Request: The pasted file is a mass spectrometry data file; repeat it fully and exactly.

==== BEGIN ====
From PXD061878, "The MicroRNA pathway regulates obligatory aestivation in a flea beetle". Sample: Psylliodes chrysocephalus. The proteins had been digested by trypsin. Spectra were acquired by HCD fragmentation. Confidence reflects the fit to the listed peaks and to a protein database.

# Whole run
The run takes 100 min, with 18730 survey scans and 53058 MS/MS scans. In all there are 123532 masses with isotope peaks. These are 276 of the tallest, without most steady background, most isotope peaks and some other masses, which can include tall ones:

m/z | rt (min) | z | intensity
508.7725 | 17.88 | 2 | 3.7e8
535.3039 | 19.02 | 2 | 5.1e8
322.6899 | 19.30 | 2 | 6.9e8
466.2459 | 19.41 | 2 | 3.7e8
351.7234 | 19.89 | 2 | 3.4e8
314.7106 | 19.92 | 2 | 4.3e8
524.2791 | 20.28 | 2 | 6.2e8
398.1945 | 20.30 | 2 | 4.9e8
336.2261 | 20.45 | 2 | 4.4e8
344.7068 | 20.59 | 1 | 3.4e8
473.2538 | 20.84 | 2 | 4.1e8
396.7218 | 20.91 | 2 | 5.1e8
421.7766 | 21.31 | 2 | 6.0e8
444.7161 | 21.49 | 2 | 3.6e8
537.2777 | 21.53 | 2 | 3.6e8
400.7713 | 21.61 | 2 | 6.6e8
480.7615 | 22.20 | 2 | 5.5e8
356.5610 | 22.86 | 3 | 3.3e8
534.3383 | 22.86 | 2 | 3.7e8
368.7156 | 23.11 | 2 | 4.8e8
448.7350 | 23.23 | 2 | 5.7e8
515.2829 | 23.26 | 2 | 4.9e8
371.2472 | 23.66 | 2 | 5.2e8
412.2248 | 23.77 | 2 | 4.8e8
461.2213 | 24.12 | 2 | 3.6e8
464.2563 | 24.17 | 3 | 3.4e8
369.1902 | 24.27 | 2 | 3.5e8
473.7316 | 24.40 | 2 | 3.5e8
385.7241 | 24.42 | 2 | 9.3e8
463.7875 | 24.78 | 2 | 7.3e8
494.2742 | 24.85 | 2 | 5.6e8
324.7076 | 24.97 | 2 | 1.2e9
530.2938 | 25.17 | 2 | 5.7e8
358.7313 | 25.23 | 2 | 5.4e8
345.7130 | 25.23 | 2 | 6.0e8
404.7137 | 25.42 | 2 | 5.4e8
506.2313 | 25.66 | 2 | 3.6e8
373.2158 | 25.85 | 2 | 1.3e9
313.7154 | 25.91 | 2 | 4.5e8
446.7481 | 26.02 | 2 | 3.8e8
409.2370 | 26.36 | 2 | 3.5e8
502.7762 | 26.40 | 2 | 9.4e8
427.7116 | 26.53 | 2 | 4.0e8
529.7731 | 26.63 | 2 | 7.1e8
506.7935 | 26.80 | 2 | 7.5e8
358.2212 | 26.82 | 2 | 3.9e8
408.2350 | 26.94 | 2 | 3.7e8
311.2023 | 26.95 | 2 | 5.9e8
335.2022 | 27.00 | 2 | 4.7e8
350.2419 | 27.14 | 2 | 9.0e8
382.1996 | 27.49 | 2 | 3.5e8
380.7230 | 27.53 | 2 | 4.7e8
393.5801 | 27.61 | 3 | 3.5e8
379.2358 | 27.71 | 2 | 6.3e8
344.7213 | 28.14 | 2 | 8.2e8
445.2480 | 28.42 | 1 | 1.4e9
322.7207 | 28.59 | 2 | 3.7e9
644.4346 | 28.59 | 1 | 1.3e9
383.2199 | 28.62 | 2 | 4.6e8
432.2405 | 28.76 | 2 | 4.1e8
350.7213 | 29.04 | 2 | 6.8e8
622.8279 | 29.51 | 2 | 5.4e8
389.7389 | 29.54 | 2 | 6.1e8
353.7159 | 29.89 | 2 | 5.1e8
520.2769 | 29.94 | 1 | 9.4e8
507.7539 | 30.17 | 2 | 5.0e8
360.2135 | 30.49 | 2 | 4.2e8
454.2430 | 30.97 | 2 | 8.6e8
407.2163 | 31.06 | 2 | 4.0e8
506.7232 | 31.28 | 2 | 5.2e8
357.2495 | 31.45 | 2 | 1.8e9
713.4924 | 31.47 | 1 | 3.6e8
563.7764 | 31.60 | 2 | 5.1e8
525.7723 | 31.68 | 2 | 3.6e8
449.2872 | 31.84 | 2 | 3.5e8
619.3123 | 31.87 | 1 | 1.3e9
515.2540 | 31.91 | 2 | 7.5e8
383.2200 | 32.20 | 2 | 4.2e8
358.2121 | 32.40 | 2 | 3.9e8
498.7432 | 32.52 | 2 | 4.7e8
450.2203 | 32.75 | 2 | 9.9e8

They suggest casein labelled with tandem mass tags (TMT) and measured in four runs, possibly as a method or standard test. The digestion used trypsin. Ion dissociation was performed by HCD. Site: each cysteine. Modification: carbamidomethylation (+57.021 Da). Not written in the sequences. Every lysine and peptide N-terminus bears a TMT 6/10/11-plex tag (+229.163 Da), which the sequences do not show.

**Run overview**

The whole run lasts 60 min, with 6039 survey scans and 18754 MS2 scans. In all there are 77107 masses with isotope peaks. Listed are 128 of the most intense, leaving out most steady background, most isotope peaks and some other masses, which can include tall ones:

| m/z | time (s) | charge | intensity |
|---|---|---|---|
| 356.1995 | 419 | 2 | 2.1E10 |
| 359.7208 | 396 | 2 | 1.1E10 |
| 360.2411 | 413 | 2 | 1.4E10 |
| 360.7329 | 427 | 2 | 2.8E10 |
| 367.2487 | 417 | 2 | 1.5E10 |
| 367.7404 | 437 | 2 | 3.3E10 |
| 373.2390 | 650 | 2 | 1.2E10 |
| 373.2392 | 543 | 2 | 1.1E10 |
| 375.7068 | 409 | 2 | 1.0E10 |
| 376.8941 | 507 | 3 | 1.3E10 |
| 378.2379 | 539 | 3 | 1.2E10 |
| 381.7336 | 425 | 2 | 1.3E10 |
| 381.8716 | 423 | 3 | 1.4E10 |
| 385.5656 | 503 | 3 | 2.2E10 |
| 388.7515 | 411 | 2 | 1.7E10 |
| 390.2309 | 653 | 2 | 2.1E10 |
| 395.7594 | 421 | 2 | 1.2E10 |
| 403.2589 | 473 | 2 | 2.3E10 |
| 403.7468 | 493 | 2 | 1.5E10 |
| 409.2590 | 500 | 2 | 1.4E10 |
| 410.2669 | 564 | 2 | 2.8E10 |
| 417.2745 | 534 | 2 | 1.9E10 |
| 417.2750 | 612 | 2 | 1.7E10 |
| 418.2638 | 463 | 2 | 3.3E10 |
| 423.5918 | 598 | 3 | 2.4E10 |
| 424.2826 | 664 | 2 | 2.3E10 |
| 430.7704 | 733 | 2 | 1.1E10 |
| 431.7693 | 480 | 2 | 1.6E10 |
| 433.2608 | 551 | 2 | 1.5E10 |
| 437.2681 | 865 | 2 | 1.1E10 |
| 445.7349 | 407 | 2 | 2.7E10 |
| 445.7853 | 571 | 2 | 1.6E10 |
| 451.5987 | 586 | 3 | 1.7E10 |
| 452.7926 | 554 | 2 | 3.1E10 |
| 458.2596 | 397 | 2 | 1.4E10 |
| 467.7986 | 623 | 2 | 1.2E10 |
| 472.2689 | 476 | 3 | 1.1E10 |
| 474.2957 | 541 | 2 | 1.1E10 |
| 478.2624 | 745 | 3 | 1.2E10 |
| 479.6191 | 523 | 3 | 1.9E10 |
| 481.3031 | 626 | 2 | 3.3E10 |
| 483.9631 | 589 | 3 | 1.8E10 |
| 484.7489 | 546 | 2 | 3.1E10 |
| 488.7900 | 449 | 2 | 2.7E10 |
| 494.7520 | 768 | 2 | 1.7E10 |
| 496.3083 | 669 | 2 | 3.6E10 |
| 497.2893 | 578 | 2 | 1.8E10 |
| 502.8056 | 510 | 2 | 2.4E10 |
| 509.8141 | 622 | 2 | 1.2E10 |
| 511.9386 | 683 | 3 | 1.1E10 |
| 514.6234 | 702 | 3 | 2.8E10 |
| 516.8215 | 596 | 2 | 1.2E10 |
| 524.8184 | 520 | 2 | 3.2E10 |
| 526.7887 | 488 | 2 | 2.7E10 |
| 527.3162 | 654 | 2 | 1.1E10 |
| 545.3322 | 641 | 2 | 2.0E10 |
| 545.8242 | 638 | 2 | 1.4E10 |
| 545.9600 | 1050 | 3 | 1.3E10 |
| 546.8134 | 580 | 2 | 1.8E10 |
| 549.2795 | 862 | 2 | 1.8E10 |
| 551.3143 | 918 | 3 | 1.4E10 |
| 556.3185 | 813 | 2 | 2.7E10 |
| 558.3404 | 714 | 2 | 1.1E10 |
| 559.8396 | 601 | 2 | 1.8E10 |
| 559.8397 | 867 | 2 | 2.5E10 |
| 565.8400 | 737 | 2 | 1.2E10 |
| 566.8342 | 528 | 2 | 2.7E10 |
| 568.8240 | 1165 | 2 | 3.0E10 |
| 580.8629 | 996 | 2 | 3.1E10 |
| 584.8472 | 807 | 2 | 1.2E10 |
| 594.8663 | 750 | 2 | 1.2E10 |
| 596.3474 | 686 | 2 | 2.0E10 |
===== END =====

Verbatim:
From PXD061878, "The MicroRNA pathway regulates obligatory aestivation in a flea beetle". Sample: Psylliodes chrysocephalus. The proteins had been digested by trypsin. Spectra were acquired by HCD fragmentation. Confidence reflects the fit to the listed peaks and to a protein database.

# Whole run
The run takes 100 min, with 18730 survey scans and 53058 MS/MS scans. In all there are 123532 masses with isotope peaks. These are 276 of the tallest, without most steady background, most isotope peaks and some other masses, which can include tall ones:

m/z | rt (min) | z | intensity
508.7725 | 17.88 | 2 | 3.7e8
535.3039 | 19.02 | 2 | 5.1e8
322.6899 | 19.30 | 2 | 6.9e8
466.2459 | 19.41 | 2 | 3.7e8
351.7234 | 19.89 | 2 | 3.4e8
314.7106 | 19.92 | 2 | 4.3e8
524.2791 | 20.28 | 2 | 6.2e8
398.1945 | 20.30 | 2 | 4.9e8
336.2261 | 20.45 | 2 | 4.4e8
344.7068 | 20.59 | 1 | 3.4e8
473.2538 | 20.84 | 2 | 4.1e8
396.7218 | 20.91 | 2 | 5.1e8
421.7766 | 21.31 | 2 | 6.0e8
444.7161 | 21.49 | 2 | 3.6e8
537.2777 | 21.53 | 2 | 3.6e8
400.7713 | 21.61 | 2 | 6.6e8
480.7615 | 22.20 | 2 | 5.5e8
356.5610 | 22.86 | 3 | 3.3e8
534.3383 | 22.86 | 2 | 3.7e8
368.7156 | 23.11 | 2 | 4.8e8
448.7350 | 23.23 | 2 | 5.7e8
515.2829 | 23.26 | 2 | 4.9e8
371.2472 | 23.66 | 2 | 5.2e8
412.2248 | 23.77 | 2 | 4.8e8
461.2213 | 24.12 | 2 | 3.6e8
464.2563 | 24.17 | 3 | 3.4e8
369.1902 | 24.27 | 2 | 3.5e8
473.7316 | 24.40 | 2 | 3.5e8
385.7241 | 24.42 | 2 | 9.3e8
463.7875 | 24.78 | 2 | 7.3e8
494.2742 | 24.85 | 2 | 5.6e8
324.7076 | 24.97 | 2 | 1.2e9
530.2938 | 25.17 | 2 | 5.7e8
358.7313 | 25.23 | 2 | 5.4e8
345.7130 | 25.23 | 2 | 6.0e8
404.7137 | 25.42 | 2 | 5.4e8
506.2313 | 25.66 | 2 | 3.6e8
373.2158 | 25.85 | 2 | 1.3e9
313.7154 | 25.91 | 2 | 4.5e8
446.7481 | 26.02 | 2 | 3.8e8
409.2370 | 26.36 | 2 | 3.5e8
502.7762 | 26.40 | 2 | 9.4e8
427.7116 | 26.53 | 2 | 4.0e8
529.7731 | 26.63 | 2 | 7.1e8
506.7935 | 26.80 | 2 | 7.5e8
358.2212 | 26.82 | 2 | 3.9e8
408.2350 | 26.94 | 2 | 3.7e8
311.2023 | 26.95 | 2 | 5.9e8
335.2022 | 27.00 | 2 | 4.7e8
350.2419 | 27.14 | 2 | 9.0e8
382.1996 | 27.49 | 2 | 3.5e8
380.7230 | 27.53 | 2 | 4.7e8
393.5801 | 27.61 | 3 | 3.5e8
379.2358 | 27.71 | 2 | 6.3e8
344.7213 | 28.14 | 2 | 8.2e8
445.2480 | 28.42 | 1 | 1.4e9
322.7207 | 28.59 | 2 | 3.7e9
644.4346 | 28.59 | 1 | 1.3e9
383.2199 | 28.62 | 2 | 4.6e8
432.2405 | 28.76 | 2 | 4.1e8
350.7213 | 29.04 | 2 | 6.8e8
622.8279 | 29.51 | 2 | 5.4e8
389.7389 | 29.54 | 2 | 6.1e8
353.7159 | 29.89 | 2 | 5.1e8
520.2769 | 29.94 | 1 | 9.4e8
507.7539 | 30.17 | 2 | 5.0e8
360.2135 | 30.49 | 2 | 4.2e8
454.2430 | 30.97 | 2 | 8.6e8
407.2163 | 31.06 | 2 | 4.0e8
506.7232 | 31.28 | 2 | 5.2e8
357.2495 | 31.45 | 2 | 1.8e9
713.4924 | 31.47 | 1 | 3.6e8
563.7764 | 31.60 | 2 | 5.1e8
525.7723 | 31.68 | 2 | 3.6e8
449.2872 | 31.84 | 2 | 3.5e8
619.3123 | 31.87 | 1 | 1.3e9
515.2540 | 31.91 | 2 | 7.5e8
383.2200 | 32.20 | 2 | 4.2e8
358.2121 | 32.40 | 2 | 3.9e8
498.7432 | 32.52 | 2 | 4.7e8
450.2203 | 32.75 | 2 | 9.9e8

They suggest casein labelled with tandem mass tags (TMT) and measured in four runs, possibly as a method or standard test. The digestion used trypsin. Ion dissociation was performed by HCD. Site: each cysteine. Modification: carbamidomethylation (+57.021 Da). Not written in the sequences. Every lysine and peptide N-terminus bears a TMT 6/10/11-plex tag (+229.163 Da), which the sequences do not show.

**Run overview**

The whole run lasts 60 min, with 6039 survey scans and 18754 MS2 scans. In all there are 77107 masses with isotope peaks. Listed are 128 of the most intense, leaving out most steady background, most isotope peaks and some other masses, which can include tall ones:

| m/z | time (s) | charge | intensity |
|---|---|---|---|
| 356.1995 | 419 | 2 | 2.1E10 |
| 359.7208 | 396 | 2 | 1.1E10 |
| 360.2411 | 413 | 2 | 1.4E10 |
| 360.7329 | 427 | 2 | 2.8E10 |
| 367.2487 | 417 | 2 | 1.5E10 |
| 367.7404 | 437 | 2 | 3.3E10 |
| 373.2390 | 650 | 2 | 1.2E10 |
| 373.2392 | 543 | 2 | 1.1E10 |
| 375.7068 | 409 | 2 | 1.0E10 |
| 376.8941 | 507 | 3 | 1.3E10 |
| 378.2379 | 539 | 3 | 1.2E10 |
| 381.7336 | 425 | 2 | 1.3E10 |
| 381.8716 | 423 | 3 | 1.4E10 |
| 385.5656 | 503 | 3 | 2.2E10 |
| 388.7515 | 411 | 2 | 1.7E10 |
| 390.2309 | 653 | 2 | 2.1E10 |
| 395.7594 | 421 | 2 | 1.2E10 |
| 403.2589 | 473 | 2 | 2.3E10 |
| 403.7468 | 493 | 2 | 1.5E10 |
| 409.2590 | 500 | 2 | 1.4E10 |
| 410.2669 | 564 | 2 | 2.8E10 |
| 417.2745 | 534 | 2 | 1.9E10 |
| 417.2750 | 612 | 2 | 1.7E10 |
| 418.2638 | 463 | 2 | 3.3E10 |
| 423.5918 | 598 | 3 | 2.4E10 |
| 424.2826 | 664 | 2 | 2.3E10 |
| 430.7704 | 733 | 2 | 1.1E10 |
| 431.7693 | 480 | 2 | 1.6E10 |
| 433.2608 | 551 | 2 | 1.5E10 |
| 437.2681 | 865 | 2 | 1.1E10 |
| 445.7349 | 407 | 2 | 2.7E10 |
| 445.7853 | 571 | 2 | 1.6E10 |
| 451.5987 | 586 | 3 | 1.7E10 |
| 452.7926 | 554 | 2 | 3.1E10 |
| 458.2596 | 397 | 2 | 1.4E10 |
| 467.7986 | 623 | 2 | 1.2E10 |
| 472.2689 | 476 | 3 | 1.1E10 |
| 474.2957 | 541 | 2 | 1.1E10 |
| 478.2624 | 745 | 3 | 1.2E10 |
| 479.6191 | 523 | 3 | 1.9E10 |
| 481.3031 | 626 | 2 | 3.3E10 |
| 483.9631 | 589 | 3 | 1.8E10 |
| 484.7489 | 546 | 2 | 3.1E10 |
| 488.7900 | 449 | 2 | 2.7E10 |
| 494.7520 | 768 | 2 | 1.7E10 |
| 496.3083 | 669 | 2 | 3.6E10 |
| 497.2893 | 578 | 2 | 1.8E10 |
| 502.8056 | 510 | 2 | 2.4E10 |
| 509.8141 | 622 | 2 | 1.2E10 |
| 511.9386 | 683 | 3 | 1.1E10 |
| 514.6234 | 702 | 3 | 2.8E10 |
| 516.8215 | 596 | 2 | 1.2E10 |
| 524.8184 | 520 | 2 | 3.2E10 |
| 526.7887 | 488 | 2 | 2.7E10 |
| 527.3162 | 654 | 2 | 1.1E10 |
| 545.3322 | 641 | 2 | 2.0E10 |
| 545.8242 | 638 | 2 | 1.4E10 |
| 545.9600 | 1050 | 3 | 1.3E10 |
| 546.8134 | 580 | 2 | 1.8E10 |
| 549.2795 | 862 | 2 | 1.8E10 |
| 551.3143 | 918 | 3 | 1.4E10 |
| 556.3185 | 813 | 2 | 2.7E10 |
| 558.3404 | 714 | 2 | 1.1E10 |
| 559.8396 | 601 | 2 | 1.8E10 |
| 559.8397 | 867 | 2 | 2.5E10 |
| 565.8400 | 737 | 2 | 1.2E10 |
| 566.8342 | 528 | 2 | 2.7E10 |
| 568.8240 | 1165 | 2 | 3.0E10 |
| 580.8629 | 996 | 2 | 3.1E10 |
| 584.8472 | 807 | 2 | 1.2E10 |
| 594.8663 | 750 | 2 | 1.2E10 |
| 596.3474 | 686 | 2 | 2.0E10 |